Any words of wisdom in making the classic pyramid shaped square
plug. a la Green & Green furniture. A recent article in FW showed
th author with a chisel bevel down and apparently levering against
the plug to establish each ramp. Is that the best way??
Please keep 'Use a chisel, doofus' comments to a minimum...
Use a chisel, doofus. Use it bevel down and lever against the plug to
establish each ramp. <G D & R>
(Well, somebody had to say it eventually. Might as well be me. I don't
know a Green and Green from a sack of wet doorknobs though, and have no
idea what you're talking about.)
Michael McIntyre ---- Silvan < email@example.com>
Linux fanatic, and certified Geek; registered Linux user #243621
Brian, the names are "Greene & Greene", FYI. Traditionally, they are
hand-carved as the author stated. A ScarySharp(tm) chisel edge is the
key to doing it quickly, easily, and well.
Aw, yer taste is all in yer mouth, Silvie.
are some examples of architects Charles Sumner Greene and
Henry Mather Greene's magnificent style.
"Given the low level of competence among politicians,
every American should become a Libertarian."
On 29 Oct 2004 18:32:44 -0700, brian_j firstname.lastname@example.org (brian roth)
Yes, they're tricky. Any doofus can make them, but good looking ones
need care - and symmetry.
Practice ! Practice until they're good. Then don't use them either.
Mount a few up in sample holes and stare at them. The go practice some
more, once you've realised they weren't as good as you first thought.
This is just the sort of job that looks worse the longer you look at
them and you get fussier.
There are two approaches to how to make them; make a pyramid peg and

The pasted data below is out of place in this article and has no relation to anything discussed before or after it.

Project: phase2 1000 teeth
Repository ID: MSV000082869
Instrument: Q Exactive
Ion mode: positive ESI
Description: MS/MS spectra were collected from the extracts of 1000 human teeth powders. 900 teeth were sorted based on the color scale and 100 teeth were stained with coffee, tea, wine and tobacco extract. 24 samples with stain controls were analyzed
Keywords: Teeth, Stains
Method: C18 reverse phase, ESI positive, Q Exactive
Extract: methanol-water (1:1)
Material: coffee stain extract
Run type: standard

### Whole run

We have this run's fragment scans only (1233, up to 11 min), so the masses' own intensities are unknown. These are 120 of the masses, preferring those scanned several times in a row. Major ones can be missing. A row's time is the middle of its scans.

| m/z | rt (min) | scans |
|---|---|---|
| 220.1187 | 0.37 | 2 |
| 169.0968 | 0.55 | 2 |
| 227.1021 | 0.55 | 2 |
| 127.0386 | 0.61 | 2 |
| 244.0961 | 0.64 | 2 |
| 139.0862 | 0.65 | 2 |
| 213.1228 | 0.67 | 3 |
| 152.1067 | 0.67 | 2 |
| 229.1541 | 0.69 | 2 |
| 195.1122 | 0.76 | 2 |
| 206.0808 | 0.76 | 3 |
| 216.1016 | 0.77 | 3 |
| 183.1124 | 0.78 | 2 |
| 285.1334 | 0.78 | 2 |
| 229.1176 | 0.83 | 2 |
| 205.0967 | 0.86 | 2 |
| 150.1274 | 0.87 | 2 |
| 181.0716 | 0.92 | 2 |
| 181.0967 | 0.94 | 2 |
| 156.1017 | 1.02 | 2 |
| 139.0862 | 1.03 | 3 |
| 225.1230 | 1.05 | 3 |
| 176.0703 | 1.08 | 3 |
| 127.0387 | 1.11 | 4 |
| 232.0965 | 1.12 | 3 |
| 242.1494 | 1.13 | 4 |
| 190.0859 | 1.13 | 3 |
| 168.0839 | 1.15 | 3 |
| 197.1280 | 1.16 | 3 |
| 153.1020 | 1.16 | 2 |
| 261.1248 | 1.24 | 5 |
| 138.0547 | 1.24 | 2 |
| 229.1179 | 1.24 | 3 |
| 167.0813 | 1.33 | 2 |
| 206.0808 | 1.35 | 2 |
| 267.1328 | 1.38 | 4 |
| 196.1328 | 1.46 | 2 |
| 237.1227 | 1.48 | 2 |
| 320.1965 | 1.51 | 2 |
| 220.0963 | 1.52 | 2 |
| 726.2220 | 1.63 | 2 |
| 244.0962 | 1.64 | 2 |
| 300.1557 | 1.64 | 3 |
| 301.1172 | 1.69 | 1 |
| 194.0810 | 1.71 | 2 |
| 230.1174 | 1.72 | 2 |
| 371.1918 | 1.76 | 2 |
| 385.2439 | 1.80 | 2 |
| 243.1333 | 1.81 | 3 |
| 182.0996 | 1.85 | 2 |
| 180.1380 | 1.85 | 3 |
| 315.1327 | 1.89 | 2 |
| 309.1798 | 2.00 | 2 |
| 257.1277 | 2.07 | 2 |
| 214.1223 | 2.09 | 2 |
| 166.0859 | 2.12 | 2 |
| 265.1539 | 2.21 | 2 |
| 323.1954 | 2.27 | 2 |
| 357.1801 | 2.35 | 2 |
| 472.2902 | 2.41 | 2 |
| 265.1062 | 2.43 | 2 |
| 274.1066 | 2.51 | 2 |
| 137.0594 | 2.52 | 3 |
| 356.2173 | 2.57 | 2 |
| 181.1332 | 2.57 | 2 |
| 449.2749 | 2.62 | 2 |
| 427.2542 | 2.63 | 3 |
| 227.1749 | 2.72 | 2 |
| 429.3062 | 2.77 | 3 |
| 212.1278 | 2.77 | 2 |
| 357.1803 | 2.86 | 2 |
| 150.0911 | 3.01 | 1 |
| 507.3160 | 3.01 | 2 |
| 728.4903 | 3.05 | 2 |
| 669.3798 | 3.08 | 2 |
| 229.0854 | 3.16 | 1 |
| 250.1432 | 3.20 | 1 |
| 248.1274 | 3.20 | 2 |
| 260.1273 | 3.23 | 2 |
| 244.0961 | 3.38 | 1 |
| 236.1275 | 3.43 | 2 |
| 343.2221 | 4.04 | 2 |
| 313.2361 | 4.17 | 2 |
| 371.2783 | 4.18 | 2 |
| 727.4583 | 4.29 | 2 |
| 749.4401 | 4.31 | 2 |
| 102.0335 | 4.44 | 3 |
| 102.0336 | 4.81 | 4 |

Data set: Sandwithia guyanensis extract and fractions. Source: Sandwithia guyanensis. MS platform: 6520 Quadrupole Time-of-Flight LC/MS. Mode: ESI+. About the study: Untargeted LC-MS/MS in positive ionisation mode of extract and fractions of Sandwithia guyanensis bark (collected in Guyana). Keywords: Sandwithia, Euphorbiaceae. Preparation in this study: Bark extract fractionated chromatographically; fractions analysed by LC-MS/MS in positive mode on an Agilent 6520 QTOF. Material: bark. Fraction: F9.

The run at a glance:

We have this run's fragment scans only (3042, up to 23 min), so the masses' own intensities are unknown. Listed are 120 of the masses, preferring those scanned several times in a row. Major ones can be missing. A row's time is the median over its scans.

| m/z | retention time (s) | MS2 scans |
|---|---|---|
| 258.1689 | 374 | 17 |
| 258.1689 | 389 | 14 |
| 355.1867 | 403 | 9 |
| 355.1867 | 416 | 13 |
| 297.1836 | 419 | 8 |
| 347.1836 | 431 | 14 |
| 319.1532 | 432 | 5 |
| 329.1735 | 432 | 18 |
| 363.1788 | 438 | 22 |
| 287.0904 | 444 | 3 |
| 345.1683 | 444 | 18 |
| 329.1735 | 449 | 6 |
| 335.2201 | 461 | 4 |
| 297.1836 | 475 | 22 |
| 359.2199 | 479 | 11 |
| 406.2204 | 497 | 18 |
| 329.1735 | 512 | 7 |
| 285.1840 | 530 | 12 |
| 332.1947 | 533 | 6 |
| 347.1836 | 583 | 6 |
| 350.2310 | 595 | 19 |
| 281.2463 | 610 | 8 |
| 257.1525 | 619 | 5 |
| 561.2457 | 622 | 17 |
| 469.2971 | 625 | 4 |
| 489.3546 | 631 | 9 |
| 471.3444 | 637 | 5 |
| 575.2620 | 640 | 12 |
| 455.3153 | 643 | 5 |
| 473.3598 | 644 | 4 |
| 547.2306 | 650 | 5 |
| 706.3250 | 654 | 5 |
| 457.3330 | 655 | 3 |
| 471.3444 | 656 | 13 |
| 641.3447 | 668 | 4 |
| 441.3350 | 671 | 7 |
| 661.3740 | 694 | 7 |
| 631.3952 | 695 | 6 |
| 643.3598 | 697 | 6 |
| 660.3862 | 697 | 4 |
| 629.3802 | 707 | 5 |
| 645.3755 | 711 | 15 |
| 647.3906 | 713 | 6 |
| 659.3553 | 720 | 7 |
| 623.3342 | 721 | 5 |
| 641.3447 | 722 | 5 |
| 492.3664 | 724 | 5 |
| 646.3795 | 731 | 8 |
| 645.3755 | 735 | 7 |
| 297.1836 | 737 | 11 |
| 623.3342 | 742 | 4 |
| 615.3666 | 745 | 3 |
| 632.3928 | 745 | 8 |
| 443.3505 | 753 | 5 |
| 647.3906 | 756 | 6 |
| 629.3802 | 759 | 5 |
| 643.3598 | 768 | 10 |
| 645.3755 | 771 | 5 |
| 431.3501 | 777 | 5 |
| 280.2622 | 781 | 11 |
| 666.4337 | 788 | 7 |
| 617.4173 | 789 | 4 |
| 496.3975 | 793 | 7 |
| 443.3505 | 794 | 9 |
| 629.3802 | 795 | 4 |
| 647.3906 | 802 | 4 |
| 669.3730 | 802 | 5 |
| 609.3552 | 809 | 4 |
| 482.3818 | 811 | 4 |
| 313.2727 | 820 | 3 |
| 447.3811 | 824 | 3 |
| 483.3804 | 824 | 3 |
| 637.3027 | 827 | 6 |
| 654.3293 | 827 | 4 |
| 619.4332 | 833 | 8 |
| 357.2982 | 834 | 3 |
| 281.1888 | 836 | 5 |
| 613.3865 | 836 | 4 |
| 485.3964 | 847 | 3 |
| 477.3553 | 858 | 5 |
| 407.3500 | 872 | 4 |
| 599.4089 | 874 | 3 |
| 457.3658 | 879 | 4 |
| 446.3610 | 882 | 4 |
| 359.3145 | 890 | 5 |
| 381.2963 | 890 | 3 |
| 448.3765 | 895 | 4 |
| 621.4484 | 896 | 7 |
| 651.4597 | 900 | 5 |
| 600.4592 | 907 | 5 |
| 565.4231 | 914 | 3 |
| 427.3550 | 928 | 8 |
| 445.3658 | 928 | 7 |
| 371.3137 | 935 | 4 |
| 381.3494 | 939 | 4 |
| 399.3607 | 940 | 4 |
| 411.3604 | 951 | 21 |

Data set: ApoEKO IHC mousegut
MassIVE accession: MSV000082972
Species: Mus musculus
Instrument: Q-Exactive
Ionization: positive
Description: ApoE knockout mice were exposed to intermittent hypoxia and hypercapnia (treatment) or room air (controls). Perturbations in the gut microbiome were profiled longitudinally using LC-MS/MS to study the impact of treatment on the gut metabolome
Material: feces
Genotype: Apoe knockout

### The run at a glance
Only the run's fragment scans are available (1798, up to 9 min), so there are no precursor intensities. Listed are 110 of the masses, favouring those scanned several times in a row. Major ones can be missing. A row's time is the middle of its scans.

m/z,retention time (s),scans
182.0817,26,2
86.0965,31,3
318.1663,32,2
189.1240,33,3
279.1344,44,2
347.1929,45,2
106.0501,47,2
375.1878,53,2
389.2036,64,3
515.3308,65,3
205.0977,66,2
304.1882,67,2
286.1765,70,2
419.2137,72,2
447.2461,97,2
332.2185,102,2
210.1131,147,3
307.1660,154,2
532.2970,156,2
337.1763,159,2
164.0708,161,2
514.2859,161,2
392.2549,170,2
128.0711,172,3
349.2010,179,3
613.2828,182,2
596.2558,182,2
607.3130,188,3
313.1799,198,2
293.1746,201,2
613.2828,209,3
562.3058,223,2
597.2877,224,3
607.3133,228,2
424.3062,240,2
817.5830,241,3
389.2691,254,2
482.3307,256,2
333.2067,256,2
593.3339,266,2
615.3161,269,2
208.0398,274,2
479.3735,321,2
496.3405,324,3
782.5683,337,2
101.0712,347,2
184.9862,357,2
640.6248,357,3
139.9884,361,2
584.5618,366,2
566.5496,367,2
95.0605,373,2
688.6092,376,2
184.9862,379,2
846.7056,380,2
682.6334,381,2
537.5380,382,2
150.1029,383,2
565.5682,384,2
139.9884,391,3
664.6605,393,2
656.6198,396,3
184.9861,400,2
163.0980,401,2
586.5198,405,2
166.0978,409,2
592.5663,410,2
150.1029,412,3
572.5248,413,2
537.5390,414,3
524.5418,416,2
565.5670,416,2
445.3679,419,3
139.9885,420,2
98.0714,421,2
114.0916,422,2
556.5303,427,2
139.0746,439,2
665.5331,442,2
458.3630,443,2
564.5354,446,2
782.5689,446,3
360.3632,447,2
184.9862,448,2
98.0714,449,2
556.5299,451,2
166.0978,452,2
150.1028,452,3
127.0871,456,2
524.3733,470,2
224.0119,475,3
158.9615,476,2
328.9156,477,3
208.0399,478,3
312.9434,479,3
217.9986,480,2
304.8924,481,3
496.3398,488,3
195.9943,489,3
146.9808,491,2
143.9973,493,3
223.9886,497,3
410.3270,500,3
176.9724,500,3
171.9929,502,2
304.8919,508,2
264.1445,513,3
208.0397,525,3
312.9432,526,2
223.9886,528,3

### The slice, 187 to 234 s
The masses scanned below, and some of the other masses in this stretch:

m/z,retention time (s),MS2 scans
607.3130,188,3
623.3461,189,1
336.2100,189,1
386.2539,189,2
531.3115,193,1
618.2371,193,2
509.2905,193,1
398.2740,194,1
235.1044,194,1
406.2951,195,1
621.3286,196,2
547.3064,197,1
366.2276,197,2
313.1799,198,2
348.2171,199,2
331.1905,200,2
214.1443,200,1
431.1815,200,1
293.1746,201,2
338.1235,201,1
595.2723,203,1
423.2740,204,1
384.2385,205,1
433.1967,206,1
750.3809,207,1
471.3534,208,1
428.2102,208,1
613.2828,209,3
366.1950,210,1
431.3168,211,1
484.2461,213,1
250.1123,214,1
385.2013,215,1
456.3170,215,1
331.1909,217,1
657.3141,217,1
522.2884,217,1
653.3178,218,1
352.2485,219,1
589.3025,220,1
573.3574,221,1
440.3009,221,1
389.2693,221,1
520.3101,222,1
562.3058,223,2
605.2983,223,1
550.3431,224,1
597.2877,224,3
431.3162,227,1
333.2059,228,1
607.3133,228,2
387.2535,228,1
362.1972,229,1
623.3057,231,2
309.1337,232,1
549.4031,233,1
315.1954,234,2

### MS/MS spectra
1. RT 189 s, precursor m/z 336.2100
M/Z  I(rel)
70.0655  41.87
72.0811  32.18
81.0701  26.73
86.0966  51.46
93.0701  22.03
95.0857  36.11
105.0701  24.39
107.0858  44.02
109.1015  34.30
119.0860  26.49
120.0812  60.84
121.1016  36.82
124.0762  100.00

insert it, or insert a rough peg and cut the pyramid in situ. This is
somewhat up to personal choice, a little owing to the type of timber,
but mainly controlled by size. You can cut the little ones
afterwards, but this is impractical for big ones.
You can (an old FWW note) make a pyramid-plug carving chisel. This is
a cut down chisel that's very short and very skewed, with a short ball
handle to it. It's also useful to round the top edge of the bevel,
like a big mortice chisel. You use this in the way you describe, but
because it's so skewed you can also use it for a side that's alongside
a long leg or rail.
For small pegs, I either cut them before or in-place. Anything over
1/4" though I do beforehand. I've made them from 1/8" on a side up to
1". 3/16" is the smallest I do now though, as the smaller ones tended
to get "lost" and just looked like round pegs.
I make small pegs from African blackwood or bog oak. I'm moving away
from the blackwood, because I want to use local timbers wherever
possible. Both are quite hard and brittle, also dark coloured. Over
1/4" I use oak. This is ebonised, fumed or natural - usually fumed.
End grain tends to finish a little darker anyway, so for Craftsman
style work that's enough. Greene and Greene gets bog oak, or ebonised
oak in larger sizes.
Small pegs up to about 3/8" are made by ripping down square stock. I
then crosscut to length, then form the pyramid (if I'm doing it that
way) and finally round the other end. The small blackwood pegs are
made pyramidal with a low-angle block plane and an angled shooting
block. The tiny ones are sanded. Larger pegs are bandsawn on a sliding
jig, then planed gently just for a better finish. This jig is
length-critical, because I guide from the round end, not the pyramid.
This avoids the need to make two jigs, for first and second sides, but
it also means that I need a new jig for new lengths (actually just a
new guide rail on the existing base). Forming an even pyramid is
always easier by making a symmetrical wedge, then forming the
intervening faces. Finally I round the starting end with a desk
pencil sharpener, the sort with a pair of rotating milling cutters.
Larger pegs are shaved roughly to size with a drawknife and shave
horse, the tops are possibly bandsawn roughly, but they still have
their tops finished with the block plane and shooting block.
When driving them in, I prefer to use a light hammer for the smaller
pegs. This gives more "feel" if you're driving them into a blind hole.
It does tend to distort the pyramid though, although the 5 face
"rosehead" can be attractive too, if done evenly.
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